Average GMAT Scores At Top 50 U.S. Schools

The GMAT Prep Crunch

The GMAT Prep Crunch

The average GMAT scores of entering MBA classes at the top business schools often tell you more about the institutions than the applicants. How so? Because schools with stable or increasing GMATs are generally re-investing in their MBA programs, while schools with declining GMAT scores are more often than not milking the cow.

Interestingly enough, a new study by Poets&Quants of average GMAT scores shows that the competition at the top is more severe than ever. Some 19 of the top 25 U.S. schools are reporting higher GMATs over the past five years, with just five programs reporting a decline in average scores. It’s a different picture in the second half of the Top 50 list where more schools have shown a decline than an increase: 13 out of 25 are down, while nine are up.

Call it grade inflation or just plain GMAT creep. But most of the truly elite full-time MBA programs have seen ever-increasing scores for their latest entering classes. In the last five years, for example, Harvard Business School’s average GMAT is up eight points to 727, Stanford is up six to 732, highest for any U.S. business school, and the University of Chicago’s Booth School of Business is up nine points to a record 723 for the entering class in 2013.


Then, there are what you might call the more status conscious climbers. Vanderbilt University’s Owen School has increased its average GMAT score by 35 points to 688 in the past five years, the single biggest jump among the Top 50 schools. The University of Illinois at Urbana-Champagn has also posed some impressive gains: a 27-point increase to 661. Michigan State’s Broad School has upped its game with a 15-point rise to 655.

Gains like these don’t happen by accident. They occur because of a concerted effort by leadership to boost the school’s standing. Sadly, the reverse is true when GMAT scores go the other way. Double-digit declines, in particular, are a bright red sign that a school is losing the competitive fight for the best and the brightest. It’s also a sure bet that a school is not investing in its MBA program, but rather milking it for revenue to fund other parts of the university.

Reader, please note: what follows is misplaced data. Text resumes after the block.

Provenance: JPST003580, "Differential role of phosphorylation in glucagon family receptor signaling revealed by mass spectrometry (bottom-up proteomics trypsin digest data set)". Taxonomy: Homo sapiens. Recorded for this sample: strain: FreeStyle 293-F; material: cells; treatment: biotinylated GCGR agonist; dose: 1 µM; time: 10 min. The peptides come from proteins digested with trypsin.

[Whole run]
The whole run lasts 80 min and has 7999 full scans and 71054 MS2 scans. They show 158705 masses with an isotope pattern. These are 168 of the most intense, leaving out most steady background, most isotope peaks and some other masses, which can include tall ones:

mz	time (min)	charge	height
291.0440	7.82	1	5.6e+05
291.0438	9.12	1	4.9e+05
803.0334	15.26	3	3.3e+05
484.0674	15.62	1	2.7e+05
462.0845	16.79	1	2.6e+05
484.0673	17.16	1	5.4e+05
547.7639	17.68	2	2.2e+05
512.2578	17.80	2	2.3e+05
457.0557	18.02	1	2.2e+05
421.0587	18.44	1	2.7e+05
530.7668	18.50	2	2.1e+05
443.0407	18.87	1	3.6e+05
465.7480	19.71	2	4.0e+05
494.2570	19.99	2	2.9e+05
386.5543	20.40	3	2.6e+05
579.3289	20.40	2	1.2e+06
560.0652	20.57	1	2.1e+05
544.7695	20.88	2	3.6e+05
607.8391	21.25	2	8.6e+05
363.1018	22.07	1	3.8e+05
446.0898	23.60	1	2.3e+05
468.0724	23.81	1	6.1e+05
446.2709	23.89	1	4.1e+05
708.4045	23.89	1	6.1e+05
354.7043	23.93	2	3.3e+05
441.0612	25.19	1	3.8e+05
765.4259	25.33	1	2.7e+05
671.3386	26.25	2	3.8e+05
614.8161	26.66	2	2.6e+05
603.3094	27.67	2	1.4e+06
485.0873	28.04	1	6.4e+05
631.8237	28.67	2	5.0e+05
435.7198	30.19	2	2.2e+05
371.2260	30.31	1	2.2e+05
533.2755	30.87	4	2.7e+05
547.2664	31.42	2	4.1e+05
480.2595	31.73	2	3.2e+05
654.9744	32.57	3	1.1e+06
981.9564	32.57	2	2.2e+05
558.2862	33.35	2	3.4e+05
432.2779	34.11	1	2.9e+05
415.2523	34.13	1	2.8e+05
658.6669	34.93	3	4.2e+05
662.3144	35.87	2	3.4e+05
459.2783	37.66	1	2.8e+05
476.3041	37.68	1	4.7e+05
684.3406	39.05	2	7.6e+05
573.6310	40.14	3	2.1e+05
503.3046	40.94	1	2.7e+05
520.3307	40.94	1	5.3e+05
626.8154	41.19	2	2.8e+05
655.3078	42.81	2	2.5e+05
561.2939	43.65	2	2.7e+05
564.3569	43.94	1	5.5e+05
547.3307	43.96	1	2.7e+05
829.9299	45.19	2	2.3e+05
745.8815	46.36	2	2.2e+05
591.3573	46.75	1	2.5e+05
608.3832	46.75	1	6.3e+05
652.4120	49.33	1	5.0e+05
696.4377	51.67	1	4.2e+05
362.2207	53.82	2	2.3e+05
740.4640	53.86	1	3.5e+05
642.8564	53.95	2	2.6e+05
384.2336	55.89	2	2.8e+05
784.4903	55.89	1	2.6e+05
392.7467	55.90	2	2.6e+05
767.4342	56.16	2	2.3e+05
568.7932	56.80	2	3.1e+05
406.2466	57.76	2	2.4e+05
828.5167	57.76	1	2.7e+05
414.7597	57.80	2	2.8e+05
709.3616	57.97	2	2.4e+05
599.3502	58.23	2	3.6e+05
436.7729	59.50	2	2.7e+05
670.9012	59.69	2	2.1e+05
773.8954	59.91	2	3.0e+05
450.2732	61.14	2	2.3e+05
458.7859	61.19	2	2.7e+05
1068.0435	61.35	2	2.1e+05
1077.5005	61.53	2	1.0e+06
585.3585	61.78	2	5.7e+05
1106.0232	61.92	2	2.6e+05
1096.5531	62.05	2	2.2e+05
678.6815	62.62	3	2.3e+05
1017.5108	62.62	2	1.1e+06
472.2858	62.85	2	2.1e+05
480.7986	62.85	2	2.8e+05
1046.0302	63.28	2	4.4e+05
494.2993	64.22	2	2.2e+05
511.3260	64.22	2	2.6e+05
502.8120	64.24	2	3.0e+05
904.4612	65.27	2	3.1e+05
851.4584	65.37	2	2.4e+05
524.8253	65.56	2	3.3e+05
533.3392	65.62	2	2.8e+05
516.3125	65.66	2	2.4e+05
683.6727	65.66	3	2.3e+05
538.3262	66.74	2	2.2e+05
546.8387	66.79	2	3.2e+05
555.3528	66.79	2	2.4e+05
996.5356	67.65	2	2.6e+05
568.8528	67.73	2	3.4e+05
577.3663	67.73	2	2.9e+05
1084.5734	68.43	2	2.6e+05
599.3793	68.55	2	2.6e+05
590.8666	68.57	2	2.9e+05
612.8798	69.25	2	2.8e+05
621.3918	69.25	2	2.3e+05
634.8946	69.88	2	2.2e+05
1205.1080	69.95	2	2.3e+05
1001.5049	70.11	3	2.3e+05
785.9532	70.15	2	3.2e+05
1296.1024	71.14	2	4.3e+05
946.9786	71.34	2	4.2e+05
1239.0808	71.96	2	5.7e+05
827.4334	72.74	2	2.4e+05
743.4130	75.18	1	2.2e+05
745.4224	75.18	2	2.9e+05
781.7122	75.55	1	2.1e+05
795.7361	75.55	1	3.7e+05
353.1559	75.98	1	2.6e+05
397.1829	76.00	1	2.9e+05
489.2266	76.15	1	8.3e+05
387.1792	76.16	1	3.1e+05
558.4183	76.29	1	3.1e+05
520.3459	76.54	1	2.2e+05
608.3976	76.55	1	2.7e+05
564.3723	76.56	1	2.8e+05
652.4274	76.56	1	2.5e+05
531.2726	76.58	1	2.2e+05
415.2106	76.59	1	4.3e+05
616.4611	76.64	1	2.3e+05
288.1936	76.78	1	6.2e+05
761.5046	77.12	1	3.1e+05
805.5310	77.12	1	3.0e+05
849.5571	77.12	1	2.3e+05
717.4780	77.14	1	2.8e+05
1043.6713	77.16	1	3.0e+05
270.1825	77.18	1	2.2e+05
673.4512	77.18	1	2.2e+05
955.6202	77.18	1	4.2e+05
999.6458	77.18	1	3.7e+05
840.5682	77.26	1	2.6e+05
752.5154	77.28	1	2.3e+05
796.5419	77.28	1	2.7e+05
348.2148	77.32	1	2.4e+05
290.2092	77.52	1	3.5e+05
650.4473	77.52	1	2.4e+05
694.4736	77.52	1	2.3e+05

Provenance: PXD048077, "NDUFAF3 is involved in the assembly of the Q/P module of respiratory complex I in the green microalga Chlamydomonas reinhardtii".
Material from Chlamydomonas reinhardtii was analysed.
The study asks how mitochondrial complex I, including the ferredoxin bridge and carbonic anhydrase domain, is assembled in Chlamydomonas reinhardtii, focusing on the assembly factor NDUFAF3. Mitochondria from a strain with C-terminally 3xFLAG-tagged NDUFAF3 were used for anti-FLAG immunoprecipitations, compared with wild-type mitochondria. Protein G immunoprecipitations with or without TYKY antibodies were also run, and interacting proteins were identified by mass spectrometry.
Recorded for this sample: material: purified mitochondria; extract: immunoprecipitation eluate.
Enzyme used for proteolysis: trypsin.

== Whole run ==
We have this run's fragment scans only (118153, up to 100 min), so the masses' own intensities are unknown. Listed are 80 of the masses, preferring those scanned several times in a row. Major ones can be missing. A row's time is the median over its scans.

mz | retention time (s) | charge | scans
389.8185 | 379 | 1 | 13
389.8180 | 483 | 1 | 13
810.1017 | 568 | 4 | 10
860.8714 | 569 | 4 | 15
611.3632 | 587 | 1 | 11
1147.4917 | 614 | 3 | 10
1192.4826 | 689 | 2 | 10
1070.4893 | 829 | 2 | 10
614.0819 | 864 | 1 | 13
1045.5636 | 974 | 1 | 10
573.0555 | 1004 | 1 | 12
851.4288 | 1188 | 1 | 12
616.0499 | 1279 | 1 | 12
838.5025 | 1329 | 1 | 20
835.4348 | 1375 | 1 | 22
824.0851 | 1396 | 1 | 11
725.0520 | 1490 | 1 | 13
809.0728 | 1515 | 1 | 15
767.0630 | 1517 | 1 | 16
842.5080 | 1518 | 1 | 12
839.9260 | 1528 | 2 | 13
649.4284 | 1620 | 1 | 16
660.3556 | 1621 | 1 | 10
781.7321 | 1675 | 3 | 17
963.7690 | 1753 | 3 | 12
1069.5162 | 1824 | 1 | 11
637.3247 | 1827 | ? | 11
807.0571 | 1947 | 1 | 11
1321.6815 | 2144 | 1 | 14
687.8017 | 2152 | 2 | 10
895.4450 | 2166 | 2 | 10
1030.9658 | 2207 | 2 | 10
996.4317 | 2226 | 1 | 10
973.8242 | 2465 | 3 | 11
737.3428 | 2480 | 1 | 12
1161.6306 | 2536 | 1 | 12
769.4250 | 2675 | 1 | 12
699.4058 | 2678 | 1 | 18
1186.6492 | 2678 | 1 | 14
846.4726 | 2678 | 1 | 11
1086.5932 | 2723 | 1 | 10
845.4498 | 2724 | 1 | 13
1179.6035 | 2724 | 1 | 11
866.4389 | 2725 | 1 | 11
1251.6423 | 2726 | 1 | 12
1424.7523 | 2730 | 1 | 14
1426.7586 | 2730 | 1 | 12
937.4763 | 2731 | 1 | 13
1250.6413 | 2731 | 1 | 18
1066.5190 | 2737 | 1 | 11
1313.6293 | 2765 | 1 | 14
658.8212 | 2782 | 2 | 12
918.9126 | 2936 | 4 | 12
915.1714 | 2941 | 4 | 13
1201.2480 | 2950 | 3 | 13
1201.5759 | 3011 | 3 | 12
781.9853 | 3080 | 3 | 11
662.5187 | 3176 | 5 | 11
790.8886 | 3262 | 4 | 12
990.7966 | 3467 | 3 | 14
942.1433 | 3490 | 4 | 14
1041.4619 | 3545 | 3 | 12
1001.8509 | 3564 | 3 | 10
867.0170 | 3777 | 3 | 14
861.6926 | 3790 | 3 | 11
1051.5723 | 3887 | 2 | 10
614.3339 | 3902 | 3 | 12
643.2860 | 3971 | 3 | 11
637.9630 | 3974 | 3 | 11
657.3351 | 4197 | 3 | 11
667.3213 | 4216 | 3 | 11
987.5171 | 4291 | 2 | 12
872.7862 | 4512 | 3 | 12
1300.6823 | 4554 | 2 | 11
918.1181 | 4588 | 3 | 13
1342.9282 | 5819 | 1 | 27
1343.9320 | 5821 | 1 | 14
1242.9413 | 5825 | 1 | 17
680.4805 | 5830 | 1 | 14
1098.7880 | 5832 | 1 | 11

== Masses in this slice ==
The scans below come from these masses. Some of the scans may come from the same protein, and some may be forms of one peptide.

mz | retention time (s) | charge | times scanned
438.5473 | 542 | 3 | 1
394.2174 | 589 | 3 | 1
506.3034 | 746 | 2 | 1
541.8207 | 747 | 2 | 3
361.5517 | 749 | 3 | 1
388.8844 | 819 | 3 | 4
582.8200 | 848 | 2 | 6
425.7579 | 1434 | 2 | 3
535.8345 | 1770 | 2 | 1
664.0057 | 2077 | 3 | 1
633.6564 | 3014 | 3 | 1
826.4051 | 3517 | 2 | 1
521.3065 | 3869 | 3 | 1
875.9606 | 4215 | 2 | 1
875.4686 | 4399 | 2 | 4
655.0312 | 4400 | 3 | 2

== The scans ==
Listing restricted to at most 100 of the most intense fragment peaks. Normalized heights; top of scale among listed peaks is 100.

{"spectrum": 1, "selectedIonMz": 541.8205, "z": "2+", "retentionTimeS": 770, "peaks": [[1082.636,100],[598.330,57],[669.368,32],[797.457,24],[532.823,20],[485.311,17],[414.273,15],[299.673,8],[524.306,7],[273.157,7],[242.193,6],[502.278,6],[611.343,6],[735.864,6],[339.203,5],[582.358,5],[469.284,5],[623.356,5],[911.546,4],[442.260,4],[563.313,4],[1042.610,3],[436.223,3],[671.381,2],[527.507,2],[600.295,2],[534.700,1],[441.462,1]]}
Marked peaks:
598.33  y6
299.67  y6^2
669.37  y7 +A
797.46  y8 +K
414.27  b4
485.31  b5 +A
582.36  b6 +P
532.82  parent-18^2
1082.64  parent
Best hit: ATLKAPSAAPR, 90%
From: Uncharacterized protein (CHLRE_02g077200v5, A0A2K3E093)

Top 50 Schools With Biggest Increases in Average GMAT Scores


SchoolFive-Year Change2013 Average GMAT2009 Average GMAT
Vanderbilt (Owen)+35688653
Michigan State (Broad)+15655640
Washington University (Olin)+10696686
Texas-Austin (McCombs)+9690681
Iowa (Tippie)+9671662
Chicago (Booth)+9723714
Harvard Business School+8727719
Rice (Jones)+8676668

Source: Poets&Quants analysis from publicly available data from business schools

  • nj

    Hi, My GMAT is 730. But this came in my third attempt in three years. Will this have a negative impact on my applications ? Thanks.

  • Joseph

    The quant section is definitely a good tool to measure skill assuming the test takers are equally educated both in test strategy as well as in fundamental mathematics. I read in the Kaplan book (which I will never use again) that the volatility for a single test taker between several attempts is tiny. I however, had a total different experience.

    In practice, my verbal section was always 38-42 over the course of several exams. My quantitative scores however, went anywhere from 39-47. The reason why was that because the quant section requires more knowledge coming into the exam than the verbal section which is based on pure logic, I was more exposed to getting “easy” questions wrong at the onset of the exam because I was weaker in the subject matter such as geometry, radicals, and exponents. If anyone else here has also experienced starting off the quant section poorly they know it WILL NEVER GIVE YOU A CHANCE TO RECOVER. On my first 2 official exams I started poorly and got stupidly easy questions from questions 5-37 which I answered easily and confidently even down the stretch of the exam. It had already classified me as mediocre, and the only question the algorithm sought to gain was whether I was a less talented mediocre candidate or a more talented mediocre candidate. Despite hitting as high as a 47 several times in practice setting me up for a possible 720 overall without any in-person classes or tutoring, I settled for a 700 (44/42) on my 3rd and final attempt knowing that the school I wanted to attend was within reach with or without a retake considering a I had a 3.8 in ECON from a decent university.